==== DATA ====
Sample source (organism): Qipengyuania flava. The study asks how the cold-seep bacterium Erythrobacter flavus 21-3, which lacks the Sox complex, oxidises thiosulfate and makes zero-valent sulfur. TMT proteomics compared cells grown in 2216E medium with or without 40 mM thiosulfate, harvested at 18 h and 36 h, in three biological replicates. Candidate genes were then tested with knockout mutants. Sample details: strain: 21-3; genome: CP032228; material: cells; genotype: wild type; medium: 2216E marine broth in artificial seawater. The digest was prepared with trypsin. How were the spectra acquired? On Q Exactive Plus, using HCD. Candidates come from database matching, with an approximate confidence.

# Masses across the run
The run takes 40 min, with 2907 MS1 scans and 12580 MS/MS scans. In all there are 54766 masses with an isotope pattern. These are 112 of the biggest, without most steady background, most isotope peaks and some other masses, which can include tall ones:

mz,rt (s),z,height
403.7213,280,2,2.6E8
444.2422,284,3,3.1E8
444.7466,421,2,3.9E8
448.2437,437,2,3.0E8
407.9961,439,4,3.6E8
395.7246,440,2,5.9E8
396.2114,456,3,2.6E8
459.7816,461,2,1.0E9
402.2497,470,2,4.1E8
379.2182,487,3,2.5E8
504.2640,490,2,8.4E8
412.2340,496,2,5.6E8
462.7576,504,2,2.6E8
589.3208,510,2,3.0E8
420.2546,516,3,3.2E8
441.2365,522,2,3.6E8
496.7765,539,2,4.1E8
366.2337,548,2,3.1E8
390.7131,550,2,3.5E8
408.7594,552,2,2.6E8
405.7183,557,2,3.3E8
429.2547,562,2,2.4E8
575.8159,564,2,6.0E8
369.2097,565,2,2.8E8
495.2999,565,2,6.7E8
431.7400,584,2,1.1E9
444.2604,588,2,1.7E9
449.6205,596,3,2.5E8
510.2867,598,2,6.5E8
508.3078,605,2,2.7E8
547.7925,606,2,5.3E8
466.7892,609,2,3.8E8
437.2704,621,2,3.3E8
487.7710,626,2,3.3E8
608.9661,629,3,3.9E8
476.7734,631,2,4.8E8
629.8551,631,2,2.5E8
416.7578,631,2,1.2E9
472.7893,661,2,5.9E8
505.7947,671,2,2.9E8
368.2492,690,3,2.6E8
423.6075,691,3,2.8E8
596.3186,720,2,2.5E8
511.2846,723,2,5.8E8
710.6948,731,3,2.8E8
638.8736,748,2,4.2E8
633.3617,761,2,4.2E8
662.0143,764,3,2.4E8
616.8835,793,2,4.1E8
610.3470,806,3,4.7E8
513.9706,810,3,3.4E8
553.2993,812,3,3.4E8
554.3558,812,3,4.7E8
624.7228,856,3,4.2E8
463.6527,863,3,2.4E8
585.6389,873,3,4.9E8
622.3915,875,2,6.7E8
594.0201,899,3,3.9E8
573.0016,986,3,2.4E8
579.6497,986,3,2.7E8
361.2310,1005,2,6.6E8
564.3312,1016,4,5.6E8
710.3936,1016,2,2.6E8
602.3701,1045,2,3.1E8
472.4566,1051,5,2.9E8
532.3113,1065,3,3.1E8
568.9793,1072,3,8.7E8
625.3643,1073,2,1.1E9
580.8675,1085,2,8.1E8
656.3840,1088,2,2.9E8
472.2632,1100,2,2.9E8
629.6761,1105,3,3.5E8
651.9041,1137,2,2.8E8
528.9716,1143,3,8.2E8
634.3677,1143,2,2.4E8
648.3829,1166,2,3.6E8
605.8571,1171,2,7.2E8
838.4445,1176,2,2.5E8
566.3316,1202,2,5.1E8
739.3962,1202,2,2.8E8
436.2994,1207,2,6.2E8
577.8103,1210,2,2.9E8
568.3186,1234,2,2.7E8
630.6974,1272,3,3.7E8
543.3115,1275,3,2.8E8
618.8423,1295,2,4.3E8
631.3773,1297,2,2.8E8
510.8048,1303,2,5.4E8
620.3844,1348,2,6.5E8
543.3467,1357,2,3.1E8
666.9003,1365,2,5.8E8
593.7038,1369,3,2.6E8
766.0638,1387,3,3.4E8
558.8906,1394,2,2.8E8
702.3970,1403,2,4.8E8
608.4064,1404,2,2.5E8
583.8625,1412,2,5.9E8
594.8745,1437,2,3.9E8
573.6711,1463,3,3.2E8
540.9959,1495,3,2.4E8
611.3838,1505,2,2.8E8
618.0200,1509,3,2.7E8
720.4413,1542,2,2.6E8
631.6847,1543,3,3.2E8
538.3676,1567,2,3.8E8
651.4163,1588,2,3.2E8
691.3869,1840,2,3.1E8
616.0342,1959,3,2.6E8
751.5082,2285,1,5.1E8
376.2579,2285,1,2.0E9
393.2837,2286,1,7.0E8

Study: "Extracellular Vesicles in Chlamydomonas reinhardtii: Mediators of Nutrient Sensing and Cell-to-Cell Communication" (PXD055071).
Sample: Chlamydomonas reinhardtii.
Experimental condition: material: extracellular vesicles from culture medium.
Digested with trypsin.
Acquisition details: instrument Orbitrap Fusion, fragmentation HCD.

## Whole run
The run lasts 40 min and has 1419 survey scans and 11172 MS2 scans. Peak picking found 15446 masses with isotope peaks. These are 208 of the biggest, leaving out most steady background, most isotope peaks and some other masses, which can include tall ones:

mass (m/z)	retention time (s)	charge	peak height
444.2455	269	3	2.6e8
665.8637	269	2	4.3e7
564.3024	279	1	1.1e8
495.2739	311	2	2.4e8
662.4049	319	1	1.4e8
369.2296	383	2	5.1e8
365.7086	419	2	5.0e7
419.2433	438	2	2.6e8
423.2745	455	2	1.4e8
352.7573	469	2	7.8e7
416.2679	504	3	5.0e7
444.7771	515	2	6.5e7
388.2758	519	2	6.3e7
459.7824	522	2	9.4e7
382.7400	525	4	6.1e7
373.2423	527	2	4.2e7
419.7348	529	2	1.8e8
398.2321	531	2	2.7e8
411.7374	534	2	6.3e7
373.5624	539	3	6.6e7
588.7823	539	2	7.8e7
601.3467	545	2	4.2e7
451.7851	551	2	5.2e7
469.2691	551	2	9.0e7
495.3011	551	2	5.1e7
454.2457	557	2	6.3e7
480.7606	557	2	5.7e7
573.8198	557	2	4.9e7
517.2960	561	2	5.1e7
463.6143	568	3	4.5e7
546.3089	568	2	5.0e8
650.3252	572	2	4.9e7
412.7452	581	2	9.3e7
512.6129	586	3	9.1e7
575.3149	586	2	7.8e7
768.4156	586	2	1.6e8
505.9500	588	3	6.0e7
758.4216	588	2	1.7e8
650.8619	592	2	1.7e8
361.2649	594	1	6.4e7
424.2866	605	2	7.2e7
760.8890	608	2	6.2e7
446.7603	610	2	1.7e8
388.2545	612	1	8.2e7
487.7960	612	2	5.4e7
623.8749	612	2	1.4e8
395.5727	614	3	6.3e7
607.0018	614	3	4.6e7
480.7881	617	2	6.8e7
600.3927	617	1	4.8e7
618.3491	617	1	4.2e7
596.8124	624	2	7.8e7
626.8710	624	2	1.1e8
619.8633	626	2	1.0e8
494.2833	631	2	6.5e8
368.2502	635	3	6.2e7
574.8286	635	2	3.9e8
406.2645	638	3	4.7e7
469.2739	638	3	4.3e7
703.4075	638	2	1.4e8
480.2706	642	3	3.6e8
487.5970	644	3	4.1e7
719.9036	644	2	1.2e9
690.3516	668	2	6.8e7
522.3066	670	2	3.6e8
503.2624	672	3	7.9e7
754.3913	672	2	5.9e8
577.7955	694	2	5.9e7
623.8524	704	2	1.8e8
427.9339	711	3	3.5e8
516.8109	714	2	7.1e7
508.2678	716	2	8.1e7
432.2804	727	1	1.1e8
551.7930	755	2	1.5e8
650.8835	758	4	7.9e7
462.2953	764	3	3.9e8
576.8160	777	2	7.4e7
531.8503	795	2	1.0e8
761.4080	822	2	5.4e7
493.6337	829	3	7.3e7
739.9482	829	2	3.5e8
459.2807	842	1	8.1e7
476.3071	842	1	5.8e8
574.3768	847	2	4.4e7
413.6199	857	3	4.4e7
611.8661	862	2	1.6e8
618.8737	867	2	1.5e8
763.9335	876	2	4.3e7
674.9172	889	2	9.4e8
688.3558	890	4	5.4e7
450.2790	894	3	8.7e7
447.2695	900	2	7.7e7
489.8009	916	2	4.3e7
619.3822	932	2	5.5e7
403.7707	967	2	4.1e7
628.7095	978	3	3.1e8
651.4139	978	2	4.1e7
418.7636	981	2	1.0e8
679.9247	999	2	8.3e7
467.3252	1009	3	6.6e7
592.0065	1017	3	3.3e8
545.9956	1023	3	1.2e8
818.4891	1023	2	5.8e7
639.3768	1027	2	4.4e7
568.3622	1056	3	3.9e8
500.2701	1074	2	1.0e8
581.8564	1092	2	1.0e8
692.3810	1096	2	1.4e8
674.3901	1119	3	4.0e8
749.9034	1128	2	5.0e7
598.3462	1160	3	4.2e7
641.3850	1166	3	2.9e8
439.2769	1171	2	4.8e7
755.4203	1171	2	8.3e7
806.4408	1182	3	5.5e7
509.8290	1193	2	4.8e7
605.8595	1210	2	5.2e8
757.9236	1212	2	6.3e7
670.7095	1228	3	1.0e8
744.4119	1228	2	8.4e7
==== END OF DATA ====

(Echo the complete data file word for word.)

Sample source (organism): Qipengyuania flava. The study asks how the cold-seep bacterium Erythrobacter flavus 21-3, which lacks the Sox complex, oxidises thiosulfate and makes zero-valent sulfur. TMT proteomics compared cells grown in 2216E medium with or without 40 mM thiosulfate, harvested at 18 h and 36 h, in three biological replicates. Candidate genes were then tested with knockout mutants. Sample details: strain: 21-3; genome: CP032228; material: cells; genotype: wild type; medium: 2216E marine broth in artificial seawater. The digest was prepared with trypsin. How were the spectra acquired? On Q Exactive Plus, using HCD. Candidates come from database matching, with an approximate confidence.

# Masses across the run
The run takes 40 min, with 2907 MS1 scans and 12580 MS/MS scans. In all there are 54766 masses with an isotope pattern. These are 112 of the biggest, without most steady background, most isotope peaks and some other masses, which can include tall ones:

mz,rt (s),z,height
403.7213,280,2,2.6E8
444.2422,284,3,3.1E8
444.7466,421,2,3.9E8
448.2437,437,2,3.0E8
407.9961,439,4,3.6E8
395.7246,440,2,5.9E8
396.2114,456,3,2.6E8
459.7816,461,2,1.0E9
402.2497,470,2,4.1E8
379.2182,487,3,2.5E8
504.2640,490,2,8.4E8
412.2340,496,2,5.6E8
462.7576,504,2,2.6E8
589.3208,510,2,3.0E8
420.2546,516,3,3.2E8
441.2365,522,2,3.6E8
496.7765,539,2,4.1E8
366.2337,548,2,3.1E8
390.7131,550,2,3.5E8
408.7594,552,2,2.6E8
405.7183,557,2,3.3E8
429.2547,562,2,2.4E8
575.8159,564,2,6.0E8
369.2097,565,2,2.8E8
495.2999,565,2,6.7E8
431.7400,584,2,1.1E9
444.2604,588,2,1.7E9
449.6205,596,3,2.5E8
510.2867,598,2,6.5E8
508.3078,605,2,2.7E8
547.7925,606,2,5.3E8
466.7892,609,2,3.8E8
437.2704,621,2,3.3E8
487.7710,626,2,3.3E8
608.9661,629,3,3.9E8
476.7734,631,2,4.8E8
629.8551,631,2,2.5E8
416.7578,631,2,1.2E9
472.7893,661,2,5.9E8
505.7947,671,2,2.9E8
368.2492,690,3,2.6E8
423.6075,691,3,2.8E8
596.3186,720,2,2.5E8
511.2846,723,2,5.8E8
710.6948,731,3,2.8E8
638.8736,748,2,4.2E8
633.3617,761,2,4.2E8
662.0143,764,3,2.4E8
616.8835,793,2,4.1E8
610.3470,806,3,4.7E8
513.9706,810,3,3.4E8
553.2993,812,3,3.4E8
554.3558,812,3,4.7E8
624.7228,856,3,4.2E8
463.6527,863,3,2.4E8
585.6389,873,3,4.9E8
622.3915,875,2,6.7E8
594.0201,899,3,3.9E8
573.0016,986,3,2.4E8
579.6497,986,3,2.7E8
361.2310,1005,2,6.6E8
564.3312,1016,4,5.6E8
710.3936,1016,2,2.6E8
602.3701,1045,2,3.1E8
472.4566,1051,5,2.9E8
532.3113,1065,3,3.1E8
568.9793,1072,3,8.7E8
625.3643,1073,2,1.1E9
580.8675,1085,2,8.1E8
656.3840,1088,2,2.9E8
472.2632,1100,2,2.9E8
629.6761,1105,3,3.5E8
651.9041,1137,2,2.8E8
528.9716,1143,3,8.2E8
634.3677,1143,2,2.4E8
648.3829,1166,2,3.6E8
605.8571,1171,2,7.2E8
838.4445,1176,2,2.5E8
566.3316,1202,2,5.1E8
739.3962,1202,2,2.8E8
436.2994,1207,2,6.2E8
577.8103,1210,2,2.9E8
568.3186,1234,2,2.7E8
630.6974,1272,3,3.7E8
543.3115,1275,3,2.8E8
618.8423,1295,2,4.3E8
631.3773,1297,2,2.8E8
510.8048,1303,2,5.4E8
620.3844,1348,2,6.5E8
543.3467,1357,2,3.1E8
666.9003,1365,2,5.8E8
593.7038,1369,3,2.6E8
766.0638,1387,3,3.4E8
558.8906,1394,2,2.8E8
702.3970,1403,2,4.8E8
608.4064,1404,2,2.5E8
583.8625,1412,2,5.9E8
594.8745,1437,2,3.9E8
573.6711,1463,3,3.2E8
540.9959,1495,3,2.4E8
611.3838,1505,2,2.8E8
618.0200,1509,3,2.7E8
720.4413,1542,2,2.6E8
631.6847,1543,3,3.2E8
538.3676,1567,2,3.8E8
651.4163,1588,2,3.2E8
691.3869,1840,2,3.1E8
616.0342,1959,3,2.6E8
751.5082,2285,1,5.1E8
376.2579,2285,1,2.0E9
393.2837,2286,1,7.0E8

Study: "Extracellular Vesicles in Chlamydomonas reinhardtii: Mediators of Nutrient Sensing and Cell-to-Cell Communication" (PXD055071).
Sample: Chlamydomonas reinhardtii.
Experimental condition: material: extracellular vesicles from culture medium.
Digested with trypsin.
Acquisition details: instrument Orbitrap Fusion, fragmentation HCD.

## Whole run
The run lasts 40 min and has 1419 survey scans and 11172 MS2 scans. Peak picking found 15446 masses with isotope peaks. These are 208 of the biggest, leaving out most steady background, most isotope peaks and some other masses, which can include tall ones:

mass (m/z)	retention time (s)	charge	peak height
444.2455	269	3	2.6e8
665.8637	269	2	4.3e7
564.3024	279	1	1.1e8
495.2739	311	2	2.4e8
662.4049	319	1	1.4e8
369.2296	383	2	5.1e8
365.7086	419	2	5.0e7
419.2433	438	2	2.6e8
423.2745	455	2	1.4e8
352.7573	469	2	7.8e7
416.2679	504	3	5.0e7
444.7771	515	2	6.5e7
388.2758	519	2	6.3e7
459.7824	522	2	9.4e7
382.7400	525	4	6.1e7
373.2423	527	2	4.2e7
419.7348	529	2	1.8e8
398.2321	531	2	2.7e8
411.7374	534	2	6.3e7
373.5624	539	3	6.6e7
588.7823	539	2	7.8e7
601.3467	545	2	4.2e7
451.7851	551	2	5.2e7
469.2691	551	2	9.0e7
495.3011	551	2	5.1e7
454.2457	557	2	6.3e7
480.7606	557	2	5.7e7
573.8198	557	2	4.9e7
517.2960	561	2	5.1e7
463.6143	568	3	4.5e7
546.3089	568	2	5.0e8
650.3252	572	2	4.9e7
412.7452	581	2	9.3e7
512.6129	586	3	9.1e7
575.3149	586	2	7.8e7
768.4156	586	2	1.6e8
505.9500	588	3	6.0e7
758.4216	588	2	1.7e8
650.8619	592	2	1.7e8
361.2649	594	1	6.4e7
424.2866	605	2	7.2e7
760.8890	608	2	6.2e7
446.7603	610	2	1.7e8
388.2545	612	1	8.2e7
487.7960	612	2	5.4e7
623.8749	612	2	1.4e8
395.5727	614	3	6.3e7
607.0018	614	3	4.6e7
480.7881	617	2	6.8e7
600.3927	617	1	4.8e7
618.3491	617	1	4.2e7
596.8124	624	2	7.8e7
626.8710	624	2	1.1e8
619.8633	626	2	1.0e8
494.2833	631	2	6.5e8
368.2502	635	3	6.2e7
574.8286	635	2	3.9e8
406.2645	638	3	4.7e7
469.2739	638	3	4.3e7
703.4075	638	2	1.4e8
480.2706	642	3	3.6e8
487.5970	644	3	4.1e7
719.9036	644	2	1.2e9
690.3516	668	2	6.8e7
522.3066	670	2	3.6e8
503.2624	672	3	7.9e7
754.3913	672	2	5.9e8
577.7955	694	2	5.9e7
623.8524	704	2	1.8e8
427.9339	711	3	3.5e8
516.8109	714	2	7.1e7
508.2678	716	2	8.1e7
432.2804	727	1	1.1e8
551.7930	755	2	1.5e8
650.8835	758	4	7.9e7
462.2953	764	3	3.9e8
576.8160	777	2	7.4e7
531.8503	795	2	1.0e8
761.4080	822	2	5.4e7
493.6337	829	3	7.3e7
739.9482	829	2	3.5e8
459.2807	842	1	8.1e7
476.3071	842	1	5.8e8
574.3768	847	2	4.4e7
413.6199	857	3	4.4e7
611.8661	862	2	1.6e8
618.8737	867	2	1.5e8
763.9335	876	2	4.3e7
674.9172	889	2	9.4e8
688.3558	890	4	5.4e7
450.2790	894	3	8.7e7
447.2695	900	2	7.7e7
489.8009	916	2	4.3e7
619.3822	932	2	5.5e7
403.7707	967	2	4.1e7
628.7095	978	3	3.1e8
651.4139	978	2	4.1e7
418.7636	981	2	1.0e8
679.9247	999	2	8.3e7
467.3252	1009	3	6.6e7
592.0065	1017	3	3.3e8
545.9956	1023	3	1.2e8
818.4891	1023	2	5.8e7
639.3768	1027	2	4.4e7
568.3622	1056	3	3.9e8
500.2701	1074	2	1.0e8
581.8564	1092	2	1.0e8
692.3810	1096	2	1.4e8
674.3901	1119	3	4.0e8
749.9034	1128	2	5.0e7
598.3462	1160	3	4.2e7
641.3850	1166	3	2.9e8
439.2769	1171	2	4.8e7
755.4203	1171	2	8.3e7
806.4408	1182	3	5.5e7
509.8290	1193	2	4.8e7
605.8595	1210	2	5.2e8
757.9236	1212	2	6.3e7
670.7095	1228	3	1.0e8
744.4119	1228	2	8.4e7